Free concert by conceptual artist Paul D. Miller (aka DJ Spooky that Subliminal Kid) concludes day-long program investigating the legacy of Brown through art, spoken word, and film.
CHICAGO – Held on Saturday, November 20, 2004, Museum of Contemporary Art, 220 E. Chicago Avenue from 9:00 a.m.- 4:30 p.m., “From Integration to Globalization: The Hip Hop Generation and the Legacy of Brown” features:
- An interactive art experience designed by local artists
- Conversations led by nationally known scholars and community activists about the progress made and barriers that continue to confront us in the wake of this landmark Supreme Court decision 50 years later
- A Spoken Word contest for youth (with Cash Prizes)
- A special performance of Rebirth of a Nation at 7:30 p.m. by internationally renowned artist and musician Paul D. Miller (aka DJ Spooky that Subliminal Kid). Mr. Miller will also appear on an afternoon panel investigating domestic and global struggles for access and equality.
This event is free and open to the public. Reservations recommended. Advanced registrants are guaranteed admission. Registration for the conference includes free admission to the evening DJ Spooky program; tickets distributed during conference. Please call 312.422.5580 or e-mail firstname.lastname@example.org for reservations. This event is wheelchair accessible.
“The Hip Hop Generation and the Legacy of Brown” is co-sponsored by the Illinois Humanities Council; African American Studies Department, Northwestern University; African & Black Diaspora Studies, DePaul University; The Black World Studies program, Loyola University Chicago; Center for the Study of Race, Politics and Culture at the University of Chicago; Chicago State University; Department of African American Studies, University of Illinois at Chicago; Department of Liberal Education, Columbia College Chicago; Malcolm X College; School of the Art Institute of Chicago. This conference is funded in part by a grant from The Richard H. Driehaus Foundation.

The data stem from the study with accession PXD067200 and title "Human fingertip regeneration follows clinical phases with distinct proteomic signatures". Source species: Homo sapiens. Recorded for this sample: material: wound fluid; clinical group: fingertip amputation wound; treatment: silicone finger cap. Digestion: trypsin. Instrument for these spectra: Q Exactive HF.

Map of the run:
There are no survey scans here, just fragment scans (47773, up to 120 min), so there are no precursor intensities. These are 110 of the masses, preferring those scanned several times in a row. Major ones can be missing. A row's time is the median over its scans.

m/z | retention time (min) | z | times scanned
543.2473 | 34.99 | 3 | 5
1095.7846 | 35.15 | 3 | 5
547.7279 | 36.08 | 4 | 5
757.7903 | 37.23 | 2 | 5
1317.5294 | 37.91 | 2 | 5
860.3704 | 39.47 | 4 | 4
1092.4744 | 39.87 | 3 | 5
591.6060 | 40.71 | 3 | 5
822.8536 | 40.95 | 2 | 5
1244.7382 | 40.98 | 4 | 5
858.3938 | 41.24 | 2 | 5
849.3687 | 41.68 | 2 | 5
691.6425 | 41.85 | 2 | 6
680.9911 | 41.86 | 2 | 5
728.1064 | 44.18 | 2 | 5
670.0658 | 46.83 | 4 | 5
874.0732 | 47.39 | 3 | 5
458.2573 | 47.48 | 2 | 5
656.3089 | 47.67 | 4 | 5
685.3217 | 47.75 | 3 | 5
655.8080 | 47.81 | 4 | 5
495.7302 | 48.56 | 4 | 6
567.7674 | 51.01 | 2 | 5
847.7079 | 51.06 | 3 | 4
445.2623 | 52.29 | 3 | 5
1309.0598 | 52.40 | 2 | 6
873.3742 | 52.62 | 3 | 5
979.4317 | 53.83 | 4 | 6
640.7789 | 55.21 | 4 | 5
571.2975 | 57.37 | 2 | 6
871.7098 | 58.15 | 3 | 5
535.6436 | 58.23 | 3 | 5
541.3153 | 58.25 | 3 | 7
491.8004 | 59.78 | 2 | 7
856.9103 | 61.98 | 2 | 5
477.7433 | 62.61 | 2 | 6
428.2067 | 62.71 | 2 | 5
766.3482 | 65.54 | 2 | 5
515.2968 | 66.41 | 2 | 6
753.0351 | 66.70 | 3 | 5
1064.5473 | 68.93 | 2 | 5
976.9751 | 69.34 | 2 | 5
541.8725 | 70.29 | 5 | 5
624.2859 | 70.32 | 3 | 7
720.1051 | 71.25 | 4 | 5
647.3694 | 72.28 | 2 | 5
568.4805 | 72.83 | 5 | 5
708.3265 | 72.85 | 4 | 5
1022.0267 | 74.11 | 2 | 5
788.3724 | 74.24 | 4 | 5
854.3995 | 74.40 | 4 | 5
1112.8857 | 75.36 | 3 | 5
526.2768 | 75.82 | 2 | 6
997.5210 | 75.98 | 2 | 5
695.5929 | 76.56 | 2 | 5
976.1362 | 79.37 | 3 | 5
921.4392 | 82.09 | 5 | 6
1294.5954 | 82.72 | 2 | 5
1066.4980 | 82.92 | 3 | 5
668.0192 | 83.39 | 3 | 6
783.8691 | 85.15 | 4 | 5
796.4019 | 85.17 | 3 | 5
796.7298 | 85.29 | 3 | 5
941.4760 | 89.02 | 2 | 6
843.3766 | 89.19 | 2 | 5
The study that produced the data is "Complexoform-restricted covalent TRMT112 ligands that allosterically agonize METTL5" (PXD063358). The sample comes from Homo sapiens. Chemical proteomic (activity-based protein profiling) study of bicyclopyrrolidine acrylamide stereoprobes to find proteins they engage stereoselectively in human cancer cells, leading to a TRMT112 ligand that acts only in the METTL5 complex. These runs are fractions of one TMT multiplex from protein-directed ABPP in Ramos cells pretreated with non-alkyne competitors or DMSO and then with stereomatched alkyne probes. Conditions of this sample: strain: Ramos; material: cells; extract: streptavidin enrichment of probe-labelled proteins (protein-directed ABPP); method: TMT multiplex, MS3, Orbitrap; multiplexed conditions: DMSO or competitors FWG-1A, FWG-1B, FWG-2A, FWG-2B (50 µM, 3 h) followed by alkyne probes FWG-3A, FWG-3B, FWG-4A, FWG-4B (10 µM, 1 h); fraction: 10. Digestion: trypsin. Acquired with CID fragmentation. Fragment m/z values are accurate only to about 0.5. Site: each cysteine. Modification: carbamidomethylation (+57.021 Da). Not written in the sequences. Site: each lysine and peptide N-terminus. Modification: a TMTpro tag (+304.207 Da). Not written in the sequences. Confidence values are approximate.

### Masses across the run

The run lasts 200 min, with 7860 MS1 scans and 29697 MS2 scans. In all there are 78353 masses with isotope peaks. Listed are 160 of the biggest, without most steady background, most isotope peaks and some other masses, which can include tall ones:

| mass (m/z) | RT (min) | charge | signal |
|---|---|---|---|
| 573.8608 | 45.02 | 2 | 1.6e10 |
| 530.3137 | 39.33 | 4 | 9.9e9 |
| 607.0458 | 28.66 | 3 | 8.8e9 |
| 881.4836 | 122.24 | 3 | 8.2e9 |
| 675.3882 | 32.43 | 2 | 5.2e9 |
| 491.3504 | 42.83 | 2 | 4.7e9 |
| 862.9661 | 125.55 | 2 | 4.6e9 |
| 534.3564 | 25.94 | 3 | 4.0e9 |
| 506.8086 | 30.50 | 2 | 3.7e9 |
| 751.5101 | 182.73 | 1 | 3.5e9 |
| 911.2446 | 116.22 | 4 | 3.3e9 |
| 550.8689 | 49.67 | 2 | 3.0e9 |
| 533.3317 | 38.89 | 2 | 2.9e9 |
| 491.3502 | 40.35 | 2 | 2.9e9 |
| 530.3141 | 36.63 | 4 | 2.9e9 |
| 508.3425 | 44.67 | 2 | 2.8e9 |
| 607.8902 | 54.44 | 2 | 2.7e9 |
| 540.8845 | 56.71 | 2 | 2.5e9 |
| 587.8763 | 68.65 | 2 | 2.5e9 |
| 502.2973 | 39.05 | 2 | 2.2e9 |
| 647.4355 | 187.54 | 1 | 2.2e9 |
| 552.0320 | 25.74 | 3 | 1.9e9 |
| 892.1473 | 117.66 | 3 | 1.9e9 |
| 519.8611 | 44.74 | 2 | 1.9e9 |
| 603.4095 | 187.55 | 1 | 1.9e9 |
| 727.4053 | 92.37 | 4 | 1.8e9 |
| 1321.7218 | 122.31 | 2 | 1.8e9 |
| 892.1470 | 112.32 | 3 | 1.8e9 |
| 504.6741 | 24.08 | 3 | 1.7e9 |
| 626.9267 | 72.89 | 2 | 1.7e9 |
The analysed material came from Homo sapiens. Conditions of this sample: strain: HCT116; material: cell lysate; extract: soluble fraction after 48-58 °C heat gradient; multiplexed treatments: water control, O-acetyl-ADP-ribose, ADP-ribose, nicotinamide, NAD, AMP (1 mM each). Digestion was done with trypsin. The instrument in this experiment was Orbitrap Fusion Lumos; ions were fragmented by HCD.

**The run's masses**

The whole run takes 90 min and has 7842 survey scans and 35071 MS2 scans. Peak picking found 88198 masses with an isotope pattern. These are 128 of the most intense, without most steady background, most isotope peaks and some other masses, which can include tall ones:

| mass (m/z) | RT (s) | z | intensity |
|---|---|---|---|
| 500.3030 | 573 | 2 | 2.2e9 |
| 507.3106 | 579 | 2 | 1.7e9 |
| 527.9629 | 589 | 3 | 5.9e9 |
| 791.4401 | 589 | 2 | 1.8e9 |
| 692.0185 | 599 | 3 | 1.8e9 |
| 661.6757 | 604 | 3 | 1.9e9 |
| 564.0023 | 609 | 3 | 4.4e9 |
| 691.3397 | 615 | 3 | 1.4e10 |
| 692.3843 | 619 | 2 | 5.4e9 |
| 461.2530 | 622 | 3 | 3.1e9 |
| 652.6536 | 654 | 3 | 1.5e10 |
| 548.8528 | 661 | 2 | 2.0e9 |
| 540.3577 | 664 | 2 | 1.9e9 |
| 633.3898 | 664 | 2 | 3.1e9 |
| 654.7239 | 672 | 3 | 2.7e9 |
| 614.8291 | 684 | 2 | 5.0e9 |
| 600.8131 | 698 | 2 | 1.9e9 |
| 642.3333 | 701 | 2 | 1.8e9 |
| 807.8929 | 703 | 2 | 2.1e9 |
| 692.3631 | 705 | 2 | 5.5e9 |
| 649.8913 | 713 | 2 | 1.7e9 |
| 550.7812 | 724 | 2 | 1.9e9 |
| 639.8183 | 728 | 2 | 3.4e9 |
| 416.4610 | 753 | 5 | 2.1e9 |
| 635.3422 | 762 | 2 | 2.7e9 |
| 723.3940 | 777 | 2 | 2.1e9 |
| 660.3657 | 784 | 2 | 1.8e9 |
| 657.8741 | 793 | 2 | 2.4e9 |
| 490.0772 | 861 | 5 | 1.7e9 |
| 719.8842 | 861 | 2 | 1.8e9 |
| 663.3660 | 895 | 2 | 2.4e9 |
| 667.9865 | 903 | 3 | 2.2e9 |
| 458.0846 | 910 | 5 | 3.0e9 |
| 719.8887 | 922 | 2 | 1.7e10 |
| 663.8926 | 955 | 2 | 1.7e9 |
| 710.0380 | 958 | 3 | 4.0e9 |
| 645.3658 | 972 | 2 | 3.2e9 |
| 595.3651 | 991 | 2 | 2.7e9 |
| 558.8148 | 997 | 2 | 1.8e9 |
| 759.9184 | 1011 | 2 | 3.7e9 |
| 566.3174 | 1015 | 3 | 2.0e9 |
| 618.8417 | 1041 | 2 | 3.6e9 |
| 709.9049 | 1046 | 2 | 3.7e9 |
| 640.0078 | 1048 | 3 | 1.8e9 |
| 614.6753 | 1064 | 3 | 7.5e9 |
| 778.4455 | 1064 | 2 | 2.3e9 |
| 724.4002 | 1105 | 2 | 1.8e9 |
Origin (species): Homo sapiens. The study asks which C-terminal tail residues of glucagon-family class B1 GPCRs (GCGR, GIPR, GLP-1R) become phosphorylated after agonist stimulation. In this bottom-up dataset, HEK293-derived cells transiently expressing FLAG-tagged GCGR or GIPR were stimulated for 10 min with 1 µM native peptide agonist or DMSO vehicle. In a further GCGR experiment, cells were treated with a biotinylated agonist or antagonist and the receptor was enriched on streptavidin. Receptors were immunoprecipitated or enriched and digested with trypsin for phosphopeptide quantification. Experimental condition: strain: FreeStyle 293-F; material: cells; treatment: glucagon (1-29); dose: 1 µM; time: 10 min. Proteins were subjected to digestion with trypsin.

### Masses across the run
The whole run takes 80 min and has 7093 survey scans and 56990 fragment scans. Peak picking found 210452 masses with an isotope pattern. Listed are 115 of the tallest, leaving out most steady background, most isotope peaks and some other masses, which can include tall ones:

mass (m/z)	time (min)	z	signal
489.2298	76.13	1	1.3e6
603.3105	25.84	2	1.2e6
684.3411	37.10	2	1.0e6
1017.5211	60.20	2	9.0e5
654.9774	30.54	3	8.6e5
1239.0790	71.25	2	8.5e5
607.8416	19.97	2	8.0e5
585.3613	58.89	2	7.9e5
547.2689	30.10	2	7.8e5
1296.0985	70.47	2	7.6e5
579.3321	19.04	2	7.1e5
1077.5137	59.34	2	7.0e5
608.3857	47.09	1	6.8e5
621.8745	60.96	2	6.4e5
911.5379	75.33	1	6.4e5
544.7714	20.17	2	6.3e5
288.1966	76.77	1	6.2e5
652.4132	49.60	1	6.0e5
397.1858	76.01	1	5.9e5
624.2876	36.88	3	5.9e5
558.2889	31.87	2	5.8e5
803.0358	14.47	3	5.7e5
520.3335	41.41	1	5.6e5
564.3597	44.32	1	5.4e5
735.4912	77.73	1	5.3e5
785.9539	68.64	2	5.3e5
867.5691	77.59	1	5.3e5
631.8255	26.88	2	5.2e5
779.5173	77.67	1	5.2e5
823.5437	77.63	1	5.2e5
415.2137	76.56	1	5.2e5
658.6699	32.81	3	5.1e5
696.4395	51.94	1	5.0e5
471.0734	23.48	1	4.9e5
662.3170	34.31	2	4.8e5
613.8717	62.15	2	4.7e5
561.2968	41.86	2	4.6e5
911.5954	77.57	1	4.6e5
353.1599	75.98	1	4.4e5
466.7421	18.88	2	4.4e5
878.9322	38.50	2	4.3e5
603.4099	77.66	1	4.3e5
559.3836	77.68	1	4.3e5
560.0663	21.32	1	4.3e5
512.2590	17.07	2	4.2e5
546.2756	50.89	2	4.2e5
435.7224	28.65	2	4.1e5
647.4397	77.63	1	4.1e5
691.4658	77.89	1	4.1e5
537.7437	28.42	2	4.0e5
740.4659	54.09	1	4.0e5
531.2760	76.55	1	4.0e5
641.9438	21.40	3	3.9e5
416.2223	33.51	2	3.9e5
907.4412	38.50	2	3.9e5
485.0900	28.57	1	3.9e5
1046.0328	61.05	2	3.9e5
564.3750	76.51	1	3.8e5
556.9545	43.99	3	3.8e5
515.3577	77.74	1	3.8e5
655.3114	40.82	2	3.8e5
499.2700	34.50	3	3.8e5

Check-in and registration for Spoken Word Contest for Youth (First 25 people registered will compete. Must be 18 and under). First Prize $100.
Screening of documentary film The Road to Brown (56 minutes, 1990. Producer/Director: William Elwood)
An interactive art experience designed by the following Chicago artists: Miguel Aguilar, D. Denenge Akpem, Ria Fay Berquist, Nicole Davis, Duhirwe Rushemeza, Nigel Scotland, Garland Taylor, and Russell Watson.
Paul D. Miller (aka DJ Spooky) tackles one of the defining images of America, D. W. Griffith’s profoundly racist, controversial and prophetic 1915 film Birth of A Nation. Tracing the roots of America’s quick-cut, media-saturated popular culture, Miller remixes Griffith’s film, fragmenting and melding it with new footage on three screens set to his original score, creating a counter-narrative in which new stories can rise from the ashes.
“From Integration to Globalization: The Hip Hop Generation and the Legacy of Brown” is part of the IHC’s “Brown v. Board 50 Years Later: Conversations on Integration, Race, and the Courts,” a free, year-long series of programs going on around Illinois from May 2004-May 2005. For a calendar of events or for more information, please visit the IHC’s “Brown v. Board 50 Years Later” website at www.bvb50.org or contact the IHC at 312.422.5580 or via email at email@example.com.
Chicago Public Radio (WBEZ 91.5), Chicago Sun-Times, Comcast, and WYCC-TV
Channel 20 are media sponsors for “Brown v. Board 50 Years Later.” “Brown v.
Board 50 Years Later” is funded in part by grants from The Boeing Company,
Jovon Broadcasting, the Polk Bros. Foundation, The Richard H. Driehaus
Foundation, and Woods Fund of Chicago.
D A R E T O K N O W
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